GLEN ROCK, NJ – An effort to help local restaurants while feeding critical care hospital workers is gaining momentum in Glen Rock.
After launching about two weeks ago, Glen Rock Is Never Surrendering (GRINS) has blossomed into a full-blown volunteer meal program for healthcare workers on the front lines of the COVID-19 outbreak.
“It's important to provide meals to the employees as hospitals are shutting down their cafeterias to employees to make room for more sick patients," said Glen Rock resident Elizabeth Carr, a school nurse in the Haledon School District. "Employees don’t have a lot of time to go get food or even have a full meal, so to be able to provide something as a grab and go is so important right now.”
Based off a similar group in Wyckoff, GRINS was started by Carr, Terry McBride and Brigid Nonas as a way to provide income for restaurants affected by coronavirus shutdowns while showing support for hospital workers.
GRINS teamed up with several local eateries to purchase meals, which are then delivered by volunteers to hospitals throughout Bergen County on a daily basis. Bags are also stuffed with scores of Thank You cards and notes to lift the spirits of the staffs at hospitals.
So far, more than $23,000 has been raised and hundreds of meals have been delivered to workers at Hackensack University Medical Center and Holy Name Medical Center. This week, the group also began dropping off meals at Montvale Marriott, which is where out-of-state healthcare workers who came to help locally are staying.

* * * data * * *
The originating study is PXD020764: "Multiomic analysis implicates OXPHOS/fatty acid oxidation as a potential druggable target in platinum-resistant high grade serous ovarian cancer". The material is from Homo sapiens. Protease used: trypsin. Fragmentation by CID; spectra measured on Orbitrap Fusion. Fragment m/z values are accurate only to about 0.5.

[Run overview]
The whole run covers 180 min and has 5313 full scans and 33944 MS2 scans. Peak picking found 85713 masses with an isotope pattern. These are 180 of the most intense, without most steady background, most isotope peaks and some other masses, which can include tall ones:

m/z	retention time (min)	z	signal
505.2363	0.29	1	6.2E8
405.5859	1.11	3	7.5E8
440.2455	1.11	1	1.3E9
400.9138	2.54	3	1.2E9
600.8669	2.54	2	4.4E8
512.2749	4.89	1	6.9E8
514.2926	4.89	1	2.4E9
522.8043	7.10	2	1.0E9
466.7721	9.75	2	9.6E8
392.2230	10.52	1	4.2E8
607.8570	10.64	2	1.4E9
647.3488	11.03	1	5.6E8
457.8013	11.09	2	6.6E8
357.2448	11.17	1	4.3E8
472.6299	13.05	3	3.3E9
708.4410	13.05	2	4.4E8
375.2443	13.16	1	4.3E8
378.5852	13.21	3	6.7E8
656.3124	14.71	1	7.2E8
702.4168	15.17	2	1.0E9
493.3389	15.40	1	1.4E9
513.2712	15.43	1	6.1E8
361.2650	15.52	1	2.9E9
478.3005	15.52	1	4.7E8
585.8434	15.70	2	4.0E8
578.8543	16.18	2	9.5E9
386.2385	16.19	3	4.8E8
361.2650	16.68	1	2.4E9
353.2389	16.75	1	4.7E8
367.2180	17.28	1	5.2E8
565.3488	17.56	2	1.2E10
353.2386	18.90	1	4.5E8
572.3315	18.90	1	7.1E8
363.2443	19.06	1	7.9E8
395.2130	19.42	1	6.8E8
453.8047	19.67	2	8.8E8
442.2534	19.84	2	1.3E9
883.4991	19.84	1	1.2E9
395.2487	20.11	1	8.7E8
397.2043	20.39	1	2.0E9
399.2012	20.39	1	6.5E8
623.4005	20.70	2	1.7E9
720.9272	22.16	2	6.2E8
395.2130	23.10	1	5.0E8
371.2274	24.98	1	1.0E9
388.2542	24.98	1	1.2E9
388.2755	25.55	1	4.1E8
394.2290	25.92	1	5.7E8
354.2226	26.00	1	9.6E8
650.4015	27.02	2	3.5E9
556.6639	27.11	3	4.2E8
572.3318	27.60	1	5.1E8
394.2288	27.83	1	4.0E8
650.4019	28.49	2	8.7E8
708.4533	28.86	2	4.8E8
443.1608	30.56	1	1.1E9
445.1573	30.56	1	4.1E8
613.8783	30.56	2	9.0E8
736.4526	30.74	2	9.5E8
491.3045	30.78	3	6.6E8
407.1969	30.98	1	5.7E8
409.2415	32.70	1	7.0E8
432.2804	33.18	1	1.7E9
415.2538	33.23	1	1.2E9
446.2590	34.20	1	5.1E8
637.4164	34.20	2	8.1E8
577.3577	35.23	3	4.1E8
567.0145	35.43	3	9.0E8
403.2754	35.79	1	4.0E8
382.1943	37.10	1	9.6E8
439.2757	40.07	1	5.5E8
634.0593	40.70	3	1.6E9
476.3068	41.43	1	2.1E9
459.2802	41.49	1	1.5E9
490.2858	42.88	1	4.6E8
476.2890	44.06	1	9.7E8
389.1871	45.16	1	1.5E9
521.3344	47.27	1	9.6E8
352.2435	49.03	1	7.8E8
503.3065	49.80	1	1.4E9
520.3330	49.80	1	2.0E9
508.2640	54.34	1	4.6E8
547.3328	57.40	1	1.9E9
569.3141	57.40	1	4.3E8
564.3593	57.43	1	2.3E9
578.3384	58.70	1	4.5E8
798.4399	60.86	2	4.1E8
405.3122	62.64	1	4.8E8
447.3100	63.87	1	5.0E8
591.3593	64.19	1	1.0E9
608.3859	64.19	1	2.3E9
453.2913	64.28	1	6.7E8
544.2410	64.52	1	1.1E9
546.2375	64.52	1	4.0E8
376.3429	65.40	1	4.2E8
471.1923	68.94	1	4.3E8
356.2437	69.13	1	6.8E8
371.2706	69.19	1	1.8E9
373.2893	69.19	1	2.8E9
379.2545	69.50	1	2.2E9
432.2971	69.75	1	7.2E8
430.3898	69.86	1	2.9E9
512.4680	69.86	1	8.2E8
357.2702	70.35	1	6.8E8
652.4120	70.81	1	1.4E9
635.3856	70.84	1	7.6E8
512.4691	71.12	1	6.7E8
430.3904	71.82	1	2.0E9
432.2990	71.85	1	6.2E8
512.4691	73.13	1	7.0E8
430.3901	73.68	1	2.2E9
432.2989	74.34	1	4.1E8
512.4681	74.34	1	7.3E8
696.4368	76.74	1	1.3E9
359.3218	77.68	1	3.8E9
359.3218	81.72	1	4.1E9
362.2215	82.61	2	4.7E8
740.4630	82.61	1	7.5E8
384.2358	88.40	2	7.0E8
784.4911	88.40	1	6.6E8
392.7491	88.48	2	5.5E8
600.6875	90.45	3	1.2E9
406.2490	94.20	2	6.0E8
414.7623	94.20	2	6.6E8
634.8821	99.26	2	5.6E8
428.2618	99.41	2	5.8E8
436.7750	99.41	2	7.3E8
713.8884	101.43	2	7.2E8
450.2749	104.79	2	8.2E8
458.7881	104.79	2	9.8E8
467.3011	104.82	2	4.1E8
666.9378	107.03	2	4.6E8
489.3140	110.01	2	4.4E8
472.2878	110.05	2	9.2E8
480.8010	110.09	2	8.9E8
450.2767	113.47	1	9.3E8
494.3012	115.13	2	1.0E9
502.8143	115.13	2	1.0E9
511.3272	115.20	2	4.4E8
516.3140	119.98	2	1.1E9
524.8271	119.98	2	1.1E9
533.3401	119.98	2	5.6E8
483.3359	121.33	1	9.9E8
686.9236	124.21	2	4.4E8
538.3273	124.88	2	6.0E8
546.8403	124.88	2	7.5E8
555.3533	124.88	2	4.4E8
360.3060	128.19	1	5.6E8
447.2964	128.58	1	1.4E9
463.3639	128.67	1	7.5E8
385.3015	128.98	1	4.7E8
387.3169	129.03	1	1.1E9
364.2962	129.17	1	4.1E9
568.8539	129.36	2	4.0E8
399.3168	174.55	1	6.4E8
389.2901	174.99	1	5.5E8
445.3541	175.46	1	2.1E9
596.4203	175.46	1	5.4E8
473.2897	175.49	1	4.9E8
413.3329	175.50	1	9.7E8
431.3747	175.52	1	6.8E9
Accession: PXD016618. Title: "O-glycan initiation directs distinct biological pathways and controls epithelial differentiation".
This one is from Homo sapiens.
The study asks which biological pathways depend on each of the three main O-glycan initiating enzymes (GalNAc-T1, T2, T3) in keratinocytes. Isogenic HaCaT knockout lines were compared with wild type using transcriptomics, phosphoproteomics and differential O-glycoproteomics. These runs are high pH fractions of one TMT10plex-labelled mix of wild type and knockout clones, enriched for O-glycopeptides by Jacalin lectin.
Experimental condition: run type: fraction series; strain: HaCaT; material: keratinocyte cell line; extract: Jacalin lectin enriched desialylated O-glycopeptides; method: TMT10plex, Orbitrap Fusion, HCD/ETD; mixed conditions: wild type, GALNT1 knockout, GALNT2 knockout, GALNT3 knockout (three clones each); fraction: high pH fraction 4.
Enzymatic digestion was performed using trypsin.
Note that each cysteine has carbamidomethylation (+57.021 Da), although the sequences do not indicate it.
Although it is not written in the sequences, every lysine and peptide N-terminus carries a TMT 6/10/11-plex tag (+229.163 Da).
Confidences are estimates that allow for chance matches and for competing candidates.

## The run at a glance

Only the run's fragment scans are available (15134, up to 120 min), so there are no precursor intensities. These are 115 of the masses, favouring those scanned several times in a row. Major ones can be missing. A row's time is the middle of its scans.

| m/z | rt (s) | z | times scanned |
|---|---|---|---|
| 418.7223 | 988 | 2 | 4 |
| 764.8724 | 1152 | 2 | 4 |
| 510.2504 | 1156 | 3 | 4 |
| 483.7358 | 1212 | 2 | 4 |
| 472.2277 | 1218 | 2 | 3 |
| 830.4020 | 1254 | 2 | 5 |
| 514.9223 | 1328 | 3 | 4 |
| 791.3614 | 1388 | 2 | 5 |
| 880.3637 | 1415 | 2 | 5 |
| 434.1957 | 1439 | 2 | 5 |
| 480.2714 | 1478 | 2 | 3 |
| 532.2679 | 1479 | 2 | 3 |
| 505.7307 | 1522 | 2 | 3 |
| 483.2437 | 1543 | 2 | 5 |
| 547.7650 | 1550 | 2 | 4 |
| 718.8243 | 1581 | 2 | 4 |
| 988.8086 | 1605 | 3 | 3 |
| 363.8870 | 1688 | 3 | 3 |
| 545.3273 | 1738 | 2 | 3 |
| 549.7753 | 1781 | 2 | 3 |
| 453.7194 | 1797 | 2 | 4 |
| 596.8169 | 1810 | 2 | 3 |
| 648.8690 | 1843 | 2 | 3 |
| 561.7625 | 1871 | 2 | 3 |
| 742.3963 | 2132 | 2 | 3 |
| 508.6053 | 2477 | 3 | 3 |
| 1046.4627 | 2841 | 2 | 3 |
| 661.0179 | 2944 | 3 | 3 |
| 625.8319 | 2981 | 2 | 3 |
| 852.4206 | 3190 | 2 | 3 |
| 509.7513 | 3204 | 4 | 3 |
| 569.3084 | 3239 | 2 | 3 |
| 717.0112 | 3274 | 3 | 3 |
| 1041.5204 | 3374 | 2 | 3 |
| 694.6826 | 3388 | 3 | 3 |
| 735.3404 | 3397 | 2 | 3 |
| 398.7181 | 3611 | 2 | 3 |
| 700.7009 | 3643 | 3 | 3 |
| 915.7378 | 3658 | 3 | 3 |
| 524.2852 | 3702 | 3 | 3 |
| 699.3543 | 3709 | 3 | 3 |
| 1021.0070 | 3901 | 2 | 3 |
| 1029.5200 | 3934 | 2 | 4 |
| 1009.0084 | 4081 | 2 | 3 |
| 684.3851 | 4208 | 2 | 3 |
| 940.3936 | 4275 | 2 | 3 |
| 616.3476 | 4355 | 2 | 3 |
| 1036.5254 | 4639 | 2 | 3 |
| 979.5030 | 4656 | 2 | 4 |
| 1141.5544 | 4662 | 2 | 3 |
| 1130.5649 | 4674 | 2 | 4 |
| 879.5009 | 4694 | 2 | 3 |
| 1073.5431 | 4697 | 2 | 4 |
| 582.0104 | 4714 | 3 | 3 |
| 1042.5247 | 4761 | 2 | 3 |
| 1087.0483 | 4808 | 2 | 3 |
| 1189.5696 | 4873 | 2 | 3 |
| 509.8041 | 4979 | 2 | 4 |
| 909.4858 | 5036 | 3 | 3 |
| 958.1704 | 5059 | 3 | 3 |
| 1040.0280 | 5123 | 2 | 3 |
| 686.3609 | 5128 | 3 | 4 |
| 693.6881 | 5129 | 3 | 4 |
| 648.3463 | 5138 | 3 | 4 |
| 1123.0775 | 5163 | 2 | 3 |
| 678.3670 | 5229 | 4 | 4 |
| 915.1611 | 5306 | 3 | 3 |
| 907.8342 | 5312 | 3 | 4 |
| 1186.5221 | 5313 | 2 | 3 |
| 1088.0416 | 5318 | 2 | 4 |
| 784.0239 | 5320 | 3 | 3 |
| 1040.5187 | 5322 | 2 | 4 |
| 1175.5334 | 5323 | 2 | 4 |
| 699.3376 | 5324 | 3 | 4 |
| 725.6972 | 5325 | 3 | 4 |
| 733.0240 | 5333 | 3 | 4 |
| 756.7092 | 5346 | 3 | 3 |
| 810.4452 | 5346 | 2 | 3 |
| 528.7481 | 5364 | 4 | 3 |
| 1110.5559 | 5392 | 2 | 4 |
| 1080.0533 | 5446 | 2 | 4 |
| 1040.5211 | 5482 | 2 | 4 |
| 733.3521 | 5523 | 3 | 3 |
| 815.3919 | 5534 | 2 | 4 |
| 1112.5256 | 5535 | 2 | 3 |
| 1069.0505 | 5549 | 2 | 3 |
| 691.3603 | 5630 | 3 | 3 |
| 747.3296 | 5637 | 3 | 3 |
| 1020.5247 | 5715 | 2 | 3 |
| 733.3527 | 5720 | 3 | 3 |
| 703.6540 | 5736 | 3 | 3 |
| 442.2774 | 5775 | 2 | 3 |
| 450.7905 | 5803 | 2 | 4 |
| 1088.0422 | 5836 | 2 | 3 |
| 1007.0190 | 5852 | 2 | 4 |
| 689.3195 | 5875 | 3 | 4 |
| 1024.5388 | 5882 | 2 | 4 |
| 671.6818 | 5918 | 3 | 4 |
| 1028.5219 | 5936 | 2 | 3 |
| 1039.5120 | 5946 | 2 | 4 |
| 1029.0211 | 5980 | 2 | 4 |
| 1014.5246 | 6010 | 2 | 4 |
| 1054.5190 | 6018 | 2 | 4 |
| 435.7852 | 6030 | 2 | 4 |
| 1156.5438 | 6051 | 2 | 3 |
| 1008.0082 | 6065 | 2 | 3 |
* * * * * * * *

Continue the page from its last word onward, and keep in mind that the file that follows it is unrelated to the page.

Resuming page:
GRINS formed partnerships with several local eateries, including Wilkes Deli, Merve’s Kitchen & Bakery, Francesca Brick Oven Pizza & Pasta, Turvino’s Pizzeria & Restaurant, Iachetti’s Kitchen, John’s Boy Pizzeria, Bagel Culture, Rock Kitchen and the Glen Rock Inn.
Salvatore Reina, one of the owners of Francesca Brick Oven Pizza & Pasta, called the homegrown effort “amazing.”
“Knowing that people got together to raise money to feed healthcare and frontline workers, as well as using those funds to help support our local eateries is incredible,” he said. “It’s a win-win for both parties.”
“Also, I’m so honored knowing that the food we are preparing is going to some of the most important people in the world right now,” Reina said.
GRINS is just one of many volunteer initiatives across the country organized as a way to show appreciation and give a morale boost to those who are tirelessly battling COVID-19.
There are also a few other ways you can support healthcare workers, according to McBride.
“Reach out to healthcare workers in your neighborhood. Lend an ear or shoulder (from six feet). Shoot them a text, email or note of support. We are all stressed, but this is intensified in the very people we are relying on,” he said.
“Studies have shown that what they are experiencing will have lingering effects. Yes, this is their job. However, they are risking their health and seeing things on a daily basis that were unfathomable a few weeks ago.”
In a recent Facebook post, Holy Name Medical Center wrote the outpouring of support from local communities “motivates and inspires” staffers at the hospital, which is considered to be one of the hardest-hit in the country.
“You fuel our fight with #COVID19 with breakfast, lunch and dinner. You ease our pain with artwork and encouragement. Please don’t stop. Keep fighting for us, so we can keep fighting for all of you. Every action matters. Thank you for lifting us up. You are making a difference in our lives and the lives of the people we are saving. Thank you for rooting for us,” the hospital wrote.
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